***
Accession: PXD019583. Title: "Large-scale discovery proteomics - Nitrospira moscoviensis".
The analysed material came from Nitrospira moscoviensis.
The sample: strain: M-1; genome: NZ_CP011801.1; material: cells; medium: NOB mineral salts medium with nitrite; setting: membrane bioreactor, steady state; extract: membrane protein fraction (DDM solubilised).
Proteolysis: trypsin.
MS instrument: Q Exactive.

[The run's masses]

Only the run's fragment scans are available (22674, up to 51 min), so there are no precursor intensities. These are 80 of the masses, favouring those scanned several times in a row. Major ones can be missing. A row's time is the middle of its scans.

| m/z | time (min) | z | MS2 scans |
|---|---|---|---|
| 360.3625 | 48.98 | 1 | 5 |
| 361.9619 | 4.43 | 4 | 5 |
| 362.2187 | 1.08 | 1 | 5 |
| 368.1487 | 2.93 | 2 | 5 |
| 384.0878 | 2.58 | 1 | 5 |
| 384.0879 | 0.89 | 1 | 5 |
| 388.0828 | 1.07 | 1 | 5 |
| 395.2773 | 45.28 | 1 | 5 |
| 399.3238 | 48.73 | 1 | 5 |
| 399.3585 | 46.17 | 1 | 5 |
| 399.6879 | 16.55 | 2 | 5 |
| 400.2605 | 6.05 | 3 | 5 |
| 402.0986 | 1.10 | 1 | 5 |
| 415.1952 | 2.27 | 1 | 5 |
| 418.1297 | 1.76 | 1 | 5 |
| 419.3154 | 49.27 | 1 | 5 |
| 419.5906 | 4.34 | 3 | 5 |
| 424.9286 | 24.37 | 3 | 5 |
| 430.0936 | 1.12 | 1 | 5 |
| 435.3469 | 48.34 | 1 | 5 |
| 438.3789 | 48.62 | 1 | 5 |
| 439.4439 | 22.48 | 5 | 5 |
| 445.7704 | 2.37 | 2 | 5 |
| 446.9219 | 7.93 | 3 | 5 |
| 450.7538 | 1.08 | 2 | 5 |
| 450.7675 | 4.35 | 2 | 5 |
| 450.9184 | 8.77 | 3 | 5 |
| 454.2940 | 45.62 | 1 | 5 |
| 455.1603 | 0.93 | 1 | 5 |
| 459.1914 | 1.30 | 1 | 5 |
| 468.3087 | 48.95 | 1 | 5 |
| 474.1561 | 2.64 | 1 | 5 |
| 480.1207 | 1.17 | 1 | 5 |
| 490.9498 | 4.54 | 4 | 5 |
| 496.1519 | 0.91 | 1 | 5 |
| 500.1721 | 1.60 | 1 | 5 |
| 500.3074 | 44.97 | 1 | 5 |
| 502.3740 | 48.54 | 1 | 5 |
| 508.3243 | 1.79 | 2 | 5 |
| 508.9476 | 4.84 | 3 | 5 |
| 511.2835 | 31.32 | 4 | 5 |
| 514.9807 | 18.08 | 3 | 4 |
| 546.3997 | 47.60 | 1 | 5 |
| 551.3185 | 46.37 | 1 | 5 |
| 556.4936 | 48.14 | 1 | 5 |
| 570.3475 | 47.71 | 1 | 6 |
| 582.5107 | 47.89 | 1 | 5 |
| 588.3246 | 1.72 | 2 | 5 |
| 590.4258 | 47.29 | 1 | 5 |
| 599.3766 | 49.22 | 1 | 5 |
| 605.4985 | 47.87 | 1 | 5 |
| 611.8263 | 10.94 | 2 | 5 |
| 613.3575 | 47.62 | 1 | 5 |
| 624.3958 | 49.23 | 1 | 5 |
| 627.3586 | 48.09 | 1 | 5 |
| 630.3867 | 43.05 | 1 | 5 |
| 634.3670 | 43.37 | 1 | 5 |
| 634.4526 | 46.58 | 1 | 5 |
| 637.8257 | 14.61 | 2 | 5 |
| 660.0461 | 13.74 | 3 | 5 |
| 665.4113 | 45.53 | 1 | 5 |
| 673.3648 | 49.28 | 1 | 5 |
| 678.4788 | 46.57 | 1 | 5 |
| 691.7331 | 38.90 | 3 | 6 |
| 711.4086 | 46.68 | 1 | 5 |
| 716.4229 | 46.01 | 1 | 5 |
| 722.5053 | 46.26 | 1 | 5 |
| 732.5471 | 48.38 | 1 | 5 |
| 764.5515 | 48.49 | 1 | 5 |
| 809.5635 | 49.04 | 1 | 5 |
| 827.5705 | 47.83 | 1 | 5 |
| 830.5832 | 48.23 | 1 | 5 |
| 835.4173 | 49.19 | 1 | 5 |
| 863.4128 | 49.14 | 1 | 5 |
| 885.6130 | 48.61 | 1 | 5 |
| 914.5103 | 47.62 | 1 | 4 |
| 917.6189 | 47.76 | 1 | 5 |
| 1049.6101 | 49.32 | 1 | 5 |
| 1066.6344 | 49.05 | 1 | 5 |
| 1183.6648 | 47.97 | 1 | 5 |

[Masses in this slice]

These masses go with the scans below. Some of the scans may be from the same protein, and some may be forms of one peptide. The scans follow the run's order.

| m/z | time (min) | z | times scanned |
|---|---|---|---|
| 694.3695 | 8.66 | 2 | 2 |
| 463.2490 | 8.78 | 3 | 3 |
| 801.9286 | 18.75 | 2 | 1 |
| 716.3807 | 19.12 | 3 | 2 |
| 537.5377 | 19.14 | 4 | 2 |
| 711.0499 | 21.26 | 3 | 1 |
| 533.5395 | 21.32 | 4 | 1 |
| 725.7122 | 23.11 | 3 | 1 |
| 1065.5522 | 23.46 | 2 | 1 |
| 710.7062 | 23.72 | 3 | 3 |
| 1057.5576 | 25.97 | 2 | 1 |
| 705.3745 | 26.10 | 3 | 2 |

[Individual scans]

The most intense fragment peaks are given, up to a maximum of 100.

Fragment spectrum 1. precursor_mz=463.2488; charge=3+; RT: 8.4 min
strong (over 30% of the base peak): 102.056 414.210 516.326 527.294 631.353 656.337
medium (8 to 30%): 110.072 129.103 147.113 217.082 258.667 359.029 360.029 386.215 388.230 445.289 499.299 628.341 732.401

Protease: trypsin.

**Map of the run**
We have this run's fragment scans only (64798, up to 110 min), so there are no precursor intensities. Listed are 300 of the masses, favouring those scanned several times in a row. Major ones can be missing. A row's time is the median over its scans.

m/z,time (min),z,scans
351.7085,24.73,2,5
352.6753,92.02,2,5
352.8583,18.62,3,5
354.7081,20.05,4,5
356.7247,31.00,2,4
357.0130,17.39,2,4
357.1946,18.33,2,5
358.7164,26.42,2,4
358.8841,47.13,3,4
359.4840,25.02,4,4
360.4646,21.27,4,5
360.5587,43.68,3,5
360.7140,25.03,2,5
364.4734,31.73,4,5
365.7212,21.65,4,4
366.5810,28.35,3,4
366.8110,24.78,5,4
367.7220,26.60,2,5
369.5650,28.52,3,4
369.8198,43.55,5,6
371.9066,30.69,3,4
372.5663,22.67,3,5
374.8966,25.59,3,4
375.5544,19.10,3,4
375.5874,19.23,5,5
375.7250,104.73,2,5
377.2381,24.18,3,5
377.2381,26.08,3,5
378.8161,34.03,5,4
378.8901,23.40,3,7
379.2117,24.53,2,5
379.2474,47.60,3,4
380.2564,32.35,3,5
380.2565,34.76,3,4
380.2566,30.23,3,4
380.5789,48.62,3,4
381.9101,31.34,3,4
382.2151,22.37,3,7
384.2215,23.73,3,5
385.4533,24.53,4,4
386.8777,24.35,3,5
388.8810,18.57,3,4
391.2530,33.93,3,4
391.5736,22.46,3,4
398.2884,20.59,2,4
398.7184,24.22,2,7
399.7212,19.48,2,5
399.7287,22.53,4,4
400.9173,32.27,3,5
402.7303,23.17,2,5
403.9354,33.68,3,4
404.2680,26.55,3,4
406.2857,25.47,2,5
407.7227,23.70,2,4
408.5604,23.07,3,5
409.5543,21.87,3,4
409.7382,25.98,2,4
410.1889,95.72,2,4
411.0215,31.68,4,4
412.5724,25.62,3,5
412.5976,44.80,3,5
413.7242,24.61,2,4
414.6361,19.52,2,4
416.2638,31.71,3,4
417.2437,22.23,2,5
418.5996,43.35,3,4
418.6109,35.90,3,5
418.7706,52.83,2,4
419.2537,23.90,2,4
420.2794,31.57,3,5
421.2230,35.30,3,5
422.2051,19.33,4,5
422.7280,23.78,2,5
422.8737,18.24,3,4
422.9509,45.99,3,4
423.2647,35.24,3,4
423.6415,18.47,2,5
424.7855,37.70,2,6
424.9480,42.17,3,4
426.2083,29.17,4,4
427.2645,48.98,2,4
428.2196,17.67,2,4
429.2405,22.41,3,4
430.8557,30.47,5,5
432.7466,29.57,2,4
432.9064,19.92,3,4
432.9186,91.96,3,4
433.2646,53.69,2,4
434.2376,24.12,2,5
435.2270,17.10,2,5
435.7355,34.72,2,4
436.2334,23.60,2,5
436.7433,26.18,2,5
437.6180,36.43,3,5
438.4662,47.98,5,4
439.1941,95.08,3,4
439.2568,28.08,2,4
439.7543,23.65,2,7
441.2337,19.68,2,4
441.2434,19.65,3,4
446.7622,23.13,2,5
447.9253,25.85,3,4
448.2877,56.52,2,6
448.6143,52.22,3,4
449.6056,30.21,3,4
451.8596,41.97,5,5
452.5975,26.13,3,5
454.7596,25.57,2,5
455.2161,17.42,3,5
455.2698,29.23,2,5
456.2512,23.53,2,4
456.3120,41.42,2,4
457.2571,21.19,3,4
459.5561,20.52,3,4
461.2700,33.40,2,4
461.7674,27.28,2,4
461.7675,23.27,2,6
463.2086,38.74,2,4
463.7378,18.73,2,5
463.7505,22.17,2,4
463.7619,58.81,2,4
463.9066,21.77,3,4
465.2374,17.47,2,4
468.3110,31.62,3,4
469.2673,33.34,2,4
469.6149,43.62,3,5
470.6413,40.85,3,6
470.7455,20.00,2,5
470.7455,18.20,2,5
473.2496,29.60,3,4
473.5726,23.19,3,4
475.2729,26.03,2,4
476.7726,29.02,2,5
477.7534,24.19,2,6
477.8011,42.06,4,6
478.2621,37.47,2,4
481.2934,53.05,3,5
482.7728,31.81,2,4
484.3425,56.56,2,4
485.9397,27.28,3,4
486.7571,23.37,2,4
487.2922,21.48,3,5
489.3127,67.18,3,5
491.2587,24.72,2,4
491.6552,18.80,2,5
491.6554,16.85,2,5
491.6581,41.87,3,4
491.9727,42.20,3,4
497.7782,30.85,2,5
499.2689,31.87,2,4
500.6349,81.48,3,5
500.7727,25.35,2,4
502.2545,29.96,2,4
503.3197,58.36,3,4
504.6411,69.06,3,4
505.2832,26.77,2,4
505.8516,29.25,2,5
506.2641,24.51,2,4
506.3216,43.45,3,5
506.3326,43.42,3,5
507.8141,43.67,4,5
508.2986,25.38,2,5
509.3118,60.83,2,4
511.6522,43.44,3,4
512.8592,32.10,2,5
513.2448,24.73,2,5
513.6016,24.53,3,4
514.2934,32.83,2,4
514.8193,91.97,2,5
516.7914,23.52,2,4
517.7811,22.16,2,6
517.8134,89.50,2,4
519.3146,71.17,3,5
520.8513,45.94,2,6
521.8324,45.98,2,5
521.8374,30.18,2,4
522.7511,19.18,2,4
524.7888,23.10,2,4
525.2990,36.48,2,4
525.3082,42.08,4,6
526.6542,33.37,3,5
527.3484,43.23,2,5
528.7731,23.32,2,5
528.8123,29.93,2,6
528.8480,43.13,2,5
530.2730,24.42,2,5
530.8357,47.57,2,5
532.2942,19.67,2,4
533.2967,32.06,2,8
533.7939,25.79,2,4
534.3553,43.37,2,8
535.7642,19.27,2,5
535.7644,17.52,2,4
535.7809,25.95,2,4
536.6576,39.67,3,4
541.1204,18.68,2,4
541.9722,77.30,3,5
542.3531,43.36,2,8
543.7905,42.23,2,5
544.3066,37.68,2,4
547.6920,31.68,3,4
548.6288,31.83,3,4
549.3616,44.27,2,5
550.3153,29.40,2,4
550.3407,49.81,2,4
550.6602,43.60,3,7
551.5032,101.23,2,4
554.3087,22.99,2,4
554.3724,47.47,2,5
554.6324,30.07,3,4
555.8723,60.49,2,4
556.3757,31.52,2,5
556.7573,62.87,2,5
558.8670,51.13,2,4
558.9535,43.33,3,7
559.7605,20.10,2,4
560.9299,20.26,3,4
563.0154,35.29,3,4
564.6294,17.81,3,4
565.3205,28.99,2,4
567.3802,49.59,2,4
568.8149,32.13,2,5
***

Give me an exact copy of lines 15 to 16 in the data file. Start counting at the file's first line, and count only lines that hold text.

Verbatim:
| 384.0879 | 0.89 | 1 | 5 |
| 388.0828 | 1.07 | 1 | 5 |